Tag Archive - writing tips

7 Mistakes to Avoid When Writing about the Military

Today’s guest post is by authors J. R. Olson and David Bruns:

As long as there’s been a military, there have been authors writing about the military. It’s a natural fit. The military provides the perfect combination of conflict and character, adversary and attitude. Some novels, like Joseph Heller’s Catch-22, seek to satirize war and the military, while others, such as Steven Spielberg’s Saving Private Ryan, offer a more serious view of the battlefield. Whether your literary goal is to honor or skewer the armed forces, nothing bothers military veterans more than when well-meaning authors make factual errors about simple military customs.

We’re a pair of US Navy veterans with a combined thirty-five years of service who blog and write under the moniker The Two Navy Guys. We’re here to dish out the truth about 7 common mistakes we see from authors writing about the military: Continue Reading…

You’re Not Alone: 10 Perfectly Normal Struggles Writers Face

Today’s guest post is a fun and helpful infographic by best-selling author Warren Adler. 

I have been lucky as hell making writing a career. But then, one must consider that I did suffer through endless rejections of my work until I was forty-five years old, when I was finally able to interest publishers.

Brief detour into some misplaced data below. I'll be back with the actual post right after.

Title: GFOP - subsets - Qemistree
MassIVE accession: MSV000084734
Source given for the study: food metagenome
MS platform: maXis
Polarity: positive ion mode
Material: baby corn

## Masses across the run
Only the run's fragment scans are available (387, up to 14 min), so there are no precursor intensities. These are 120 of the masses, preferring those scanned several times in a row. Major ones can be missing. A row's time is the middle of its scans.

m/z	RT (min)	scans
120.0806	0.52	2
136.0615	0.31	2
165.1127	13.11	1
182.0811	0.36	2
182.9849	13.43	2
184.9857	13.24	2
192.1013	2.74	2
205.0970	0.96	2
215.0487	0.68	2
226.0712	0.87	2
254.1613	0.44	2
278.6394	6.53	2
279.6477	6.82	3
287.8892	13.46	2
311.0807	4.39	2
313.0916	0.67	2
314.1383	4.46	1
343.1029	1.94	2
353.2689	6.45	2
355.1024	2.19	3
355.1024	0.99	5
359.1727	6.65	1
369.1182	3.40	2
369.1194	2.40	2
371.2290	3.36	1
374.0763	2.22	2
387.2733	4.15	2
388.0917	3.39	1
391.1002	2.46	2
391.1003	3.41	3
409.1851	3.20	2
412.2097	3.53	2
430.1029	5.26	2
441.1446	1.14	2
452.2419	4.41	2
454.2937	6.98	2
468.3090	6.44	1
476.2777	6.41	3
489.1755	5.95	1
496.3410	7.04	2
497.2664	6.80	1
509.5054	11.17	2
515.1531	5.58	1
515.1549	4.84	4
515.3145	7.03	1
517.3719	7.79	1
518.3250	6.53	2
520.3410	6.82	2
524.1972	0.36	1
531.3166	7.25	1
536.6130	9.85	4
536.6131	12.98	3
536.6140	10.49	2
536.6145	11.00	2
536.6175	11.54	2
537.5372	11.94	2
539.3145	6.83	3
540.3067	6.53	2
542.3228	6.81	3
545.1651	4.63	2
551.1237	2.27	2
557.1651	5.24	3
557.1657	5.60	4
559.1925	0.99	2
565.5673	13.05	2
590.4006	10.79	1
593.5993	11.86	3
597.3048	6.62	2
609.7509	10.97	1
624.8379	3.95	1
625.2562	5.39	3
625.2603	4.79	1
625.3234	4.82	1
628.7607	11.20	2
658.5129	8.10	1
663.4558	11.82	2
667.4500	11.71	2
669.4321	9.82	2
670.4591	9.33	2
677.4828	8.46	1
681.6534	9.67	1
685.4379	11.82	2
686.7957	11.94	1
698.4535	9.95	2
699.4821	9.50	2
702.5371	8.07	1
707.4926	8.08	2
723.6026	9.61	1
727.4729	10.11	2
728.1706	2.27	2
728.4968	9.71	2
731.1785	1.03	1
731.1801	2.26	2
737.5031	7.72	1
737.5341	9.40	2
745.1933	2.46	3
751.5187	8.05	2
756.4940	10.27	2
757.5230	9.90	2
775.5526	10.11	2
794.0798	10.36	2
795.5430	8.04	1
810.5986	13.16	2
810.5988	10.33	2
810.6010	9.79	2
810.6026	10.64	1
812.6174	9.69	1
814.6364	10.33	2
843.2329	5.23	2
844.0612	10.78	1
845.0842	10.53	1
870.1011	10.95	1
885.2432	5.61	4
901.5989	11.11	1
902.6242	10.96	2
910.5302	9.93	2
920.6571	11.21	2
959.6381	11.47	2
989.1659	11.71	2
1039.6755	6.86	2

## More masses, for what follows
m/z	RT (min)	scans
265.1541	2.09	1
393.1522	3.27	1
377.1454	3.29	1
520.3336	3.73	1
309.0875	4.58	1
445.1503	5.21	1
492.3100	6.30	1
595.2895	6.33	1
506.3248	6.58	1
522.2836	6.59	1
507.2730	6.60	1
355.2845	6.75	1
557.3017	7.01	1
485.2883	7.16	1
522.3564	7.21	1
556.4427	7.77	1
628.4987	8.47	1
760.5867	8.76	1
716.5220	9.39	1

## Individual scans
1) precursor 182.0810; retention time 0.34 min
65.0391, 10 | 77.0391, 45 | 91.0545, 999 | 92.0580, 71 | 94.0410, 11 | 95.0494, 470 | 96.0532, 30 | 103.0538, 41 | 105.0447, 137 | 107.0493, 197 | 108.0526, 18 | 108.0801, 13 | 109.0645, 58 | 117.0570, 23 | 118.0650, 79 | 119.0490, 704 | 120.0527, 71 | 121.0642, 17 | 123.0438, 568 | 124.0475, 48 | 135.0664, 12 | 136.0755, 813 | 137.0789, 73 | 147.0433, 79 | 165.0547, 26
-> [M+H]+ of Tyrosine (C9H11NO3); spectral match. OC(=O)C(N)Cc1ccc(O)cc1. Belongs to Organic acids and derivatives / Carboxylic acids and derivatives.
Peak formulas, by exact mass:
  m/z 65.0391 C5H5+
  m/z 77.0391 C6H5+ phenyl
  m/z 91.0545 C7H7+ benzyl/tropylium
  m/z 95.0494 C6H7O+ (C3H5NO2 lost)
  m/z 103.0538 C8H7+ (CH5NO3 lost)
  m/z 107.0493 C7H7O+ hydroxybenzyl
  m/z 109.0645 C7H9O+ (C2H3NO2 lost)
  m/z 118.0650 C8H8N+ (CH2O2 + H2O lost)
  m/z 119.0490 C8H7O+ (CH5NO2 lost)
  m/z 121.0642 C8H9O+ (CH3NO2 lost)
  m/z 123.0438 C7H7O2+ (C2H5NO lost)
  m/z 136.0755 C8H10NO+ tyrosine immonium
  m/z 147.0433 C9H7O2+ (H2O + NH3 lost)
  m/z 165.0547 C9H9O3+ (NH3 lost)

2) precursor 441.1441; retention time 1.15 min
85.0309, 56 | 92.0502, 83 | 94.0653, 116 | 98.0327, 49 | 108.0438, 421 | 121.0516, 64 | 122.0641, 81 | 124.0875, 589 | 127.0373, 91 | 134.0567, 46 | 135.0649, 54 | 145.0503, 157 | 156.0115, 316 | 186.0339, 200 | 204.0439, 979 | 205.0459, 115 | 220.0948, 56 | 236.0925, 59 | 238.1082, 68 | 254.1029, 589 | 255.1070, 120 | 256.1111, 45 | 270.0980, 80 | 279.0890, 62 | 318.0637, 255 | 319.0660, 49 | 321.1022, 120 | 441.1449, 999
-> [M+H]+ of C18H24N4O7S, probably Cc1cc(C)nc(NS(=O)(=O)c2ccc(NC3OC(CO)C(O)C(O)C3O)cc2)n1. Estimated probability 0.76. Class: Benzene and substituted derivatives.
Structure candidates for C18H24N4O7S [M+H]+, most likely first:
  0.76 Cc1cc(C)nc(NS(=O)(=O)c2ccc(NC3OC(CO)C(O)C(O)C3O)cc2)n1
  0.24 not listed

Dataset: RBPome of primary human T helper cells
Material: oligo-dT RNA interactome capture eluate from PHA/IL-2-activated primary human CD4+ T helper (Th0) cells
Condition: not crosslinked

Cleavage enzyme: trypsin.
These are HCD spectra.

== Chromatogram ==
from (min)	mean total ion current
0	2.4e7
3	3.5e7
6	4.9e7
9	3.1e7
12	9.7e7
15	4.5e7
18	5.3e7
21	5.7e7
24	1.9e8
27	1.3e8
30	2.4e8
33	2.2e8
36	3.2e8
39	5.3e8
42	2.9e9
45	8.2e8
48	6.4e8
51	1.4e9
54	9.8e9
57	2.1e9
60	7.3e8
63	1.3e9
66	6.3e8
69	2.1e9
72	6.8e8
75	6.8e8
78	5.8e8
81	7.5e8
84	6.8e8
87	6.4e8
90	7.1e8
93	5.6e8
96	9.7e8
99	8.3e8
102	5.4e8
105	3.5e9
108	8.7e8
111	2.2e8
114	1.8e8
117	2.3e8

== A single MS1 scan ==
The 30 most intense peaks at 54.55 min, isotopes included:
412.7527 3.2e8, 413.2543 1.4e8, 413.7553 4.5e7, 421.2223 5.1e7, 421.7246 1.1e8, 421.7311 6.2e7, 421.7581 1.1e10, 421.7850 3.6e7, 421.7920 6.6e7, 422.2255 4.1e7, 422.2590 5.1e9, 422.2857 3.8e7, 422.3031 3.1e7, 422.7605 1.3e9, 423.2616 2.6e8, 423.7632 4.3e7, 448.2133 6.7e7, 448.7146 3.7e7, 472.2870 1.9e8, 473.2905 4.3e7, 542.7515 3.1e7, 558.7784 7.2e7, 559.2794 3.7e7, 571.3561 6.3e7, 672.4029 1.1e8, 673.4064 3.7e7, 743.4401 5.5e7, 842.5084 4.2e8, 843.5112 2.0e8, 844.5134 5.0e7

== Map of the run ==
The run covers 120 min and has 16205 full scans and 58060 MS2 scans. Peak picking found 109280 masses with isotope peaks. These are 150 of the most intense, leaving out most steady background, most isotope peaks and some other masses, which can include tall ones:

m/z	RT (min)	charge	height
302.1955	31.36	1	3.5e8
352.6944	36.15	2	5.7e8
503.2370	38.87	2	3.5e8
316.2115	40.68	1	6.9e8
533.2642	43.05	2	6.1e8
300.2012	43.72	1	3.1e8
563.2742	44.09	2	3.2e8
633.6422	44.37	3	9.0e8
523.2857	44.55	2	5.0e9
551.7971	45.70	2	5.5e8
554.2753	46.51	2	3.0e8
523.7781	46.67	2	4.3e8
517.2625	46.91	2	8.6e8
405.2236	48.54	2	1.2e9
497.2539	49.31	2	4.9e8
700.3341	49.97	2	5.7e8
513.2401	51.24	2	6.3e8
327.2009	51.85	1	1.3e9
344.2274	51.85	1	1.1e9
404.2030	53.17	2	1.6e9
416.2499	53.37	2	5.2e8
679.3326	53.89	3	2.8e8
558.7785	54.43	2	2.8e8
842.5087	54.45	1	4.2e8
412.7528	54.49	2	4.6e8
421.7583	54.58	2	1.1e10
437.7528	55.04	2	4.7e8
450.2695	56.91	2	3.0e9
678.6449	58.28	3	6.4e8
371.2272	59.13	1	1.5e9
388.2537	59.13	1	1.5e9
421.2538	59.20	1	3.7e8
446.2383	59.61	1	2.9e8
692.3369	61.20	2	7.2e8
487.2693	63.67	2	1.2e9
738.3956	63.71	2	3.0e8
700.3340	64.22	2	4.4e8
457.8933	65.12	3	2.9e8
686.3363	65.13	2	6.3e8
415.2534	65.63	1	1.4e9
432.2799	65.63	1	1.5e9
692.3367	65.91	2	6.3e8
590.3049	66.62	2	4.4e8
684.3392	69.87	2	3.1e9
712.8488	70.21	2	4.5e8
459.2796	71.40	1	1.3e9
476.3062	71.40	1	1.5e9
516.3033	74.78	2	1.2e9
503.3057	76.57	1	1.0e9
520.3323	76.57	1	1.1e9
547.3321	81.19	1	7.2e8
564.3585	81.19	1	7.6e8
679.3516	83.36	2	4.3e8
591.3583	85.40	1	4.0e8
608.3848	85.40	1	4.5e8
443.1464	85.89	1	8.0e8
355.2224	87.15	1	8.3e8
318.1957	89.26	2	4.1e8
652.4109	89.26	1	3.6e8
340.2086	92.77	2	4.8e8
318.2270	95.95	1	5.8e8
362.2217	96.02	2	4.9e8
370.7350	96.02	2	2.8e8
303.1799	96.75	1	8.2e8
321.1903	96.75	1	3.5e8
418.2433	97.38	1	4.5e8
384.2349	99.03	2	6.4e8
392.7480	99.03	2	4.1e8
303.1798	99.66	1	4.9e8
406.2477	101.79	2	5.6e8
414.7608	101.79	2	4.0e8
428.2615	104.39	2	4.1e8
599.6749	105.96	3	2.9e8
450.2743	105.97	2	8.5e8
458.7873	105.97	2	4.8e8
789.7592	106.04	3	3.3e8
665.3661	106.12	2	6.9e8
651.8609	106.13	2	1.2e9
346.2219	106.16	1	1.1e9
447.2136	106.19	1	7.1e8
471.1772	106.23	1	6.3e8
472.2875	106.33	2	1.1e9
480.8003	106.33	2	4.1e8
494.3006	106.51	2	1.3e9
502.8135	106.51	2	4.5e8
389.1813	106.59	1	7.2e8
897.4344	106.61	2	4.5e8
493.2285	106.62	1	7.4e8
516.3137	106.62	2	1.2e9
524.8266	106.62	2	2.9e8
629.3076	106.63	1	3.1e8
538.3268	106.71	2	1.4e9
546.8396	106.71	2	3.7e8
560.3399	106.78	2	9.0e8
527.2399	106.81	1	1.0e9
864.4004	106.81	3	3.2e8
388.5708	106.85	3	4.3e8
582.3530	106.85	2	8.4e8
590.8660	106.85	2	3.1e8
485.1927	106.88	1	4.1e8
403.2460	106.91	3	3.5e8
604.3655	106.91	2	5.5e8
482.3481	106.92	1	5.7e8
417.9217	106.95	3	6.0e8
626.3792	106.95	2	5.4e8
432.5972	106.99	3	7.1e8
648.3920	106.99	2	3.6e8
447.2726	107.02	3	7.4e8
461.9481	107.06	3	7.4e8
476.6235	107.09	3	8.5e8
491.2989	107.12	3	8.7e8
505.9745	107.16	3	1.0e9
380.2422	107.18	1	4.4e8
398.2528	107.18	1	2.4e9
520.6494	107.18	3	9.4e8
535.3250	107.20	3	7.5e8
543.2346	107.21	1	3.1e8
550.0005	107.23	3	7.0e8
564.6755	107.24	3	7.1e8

Real writers write because of their artistic need, above all. It is a great and miraculous calling, and its pursuit deserves all of one’s energy and imagination. Without a doubt, there are always struggles along the way, so I thought I’d share a few of my own, which I think are universal.

So here are 10 struggles you might face as a writer, but take courage—you’re not alone.

Continue Reading…

Give Your Readers a Ride They’ll Never Forget

Today’s guest post is by suspense author Erika Mitchell:

When I was ten, a family friend took me to Disneyland. As we stood in line for Space Mountain, he leaned over to me and said, “You’ve gotta be careful on this ride. The ceilings are so low, they’ll take your head clean off if you sit up too straight.”

As soon as my butt hit the hard metal seat, I felt myself break out into a nervous sweat. The darkness up ahead was a patch of night sky without any stars in it, and as the ride jerked into motion I scooted down as low into my seat as I could and held on tight to the metal lap bar.

In pure darkness, I felt the car going up, slowly, interminably, just long enough to make me regret ever having gotten on the stupid ride in the first place. When we reached the top, I felt us teeter on the edge just long enough to grab half a gasp and then we were plunging down into Stygian black at what felt like a thousand miles an hour. Before I had a chance to recover from the plunge, the car was bucking left and right in a series of tight turns I couldn’t see coming, the thrill magnified and intensified by the very fact that I couldn’t anticipate anything up ahead. By the time I got off the ride, head still attached to my shoulders, I was hooked. I rode Space Mountain five times that day. Continue Reading…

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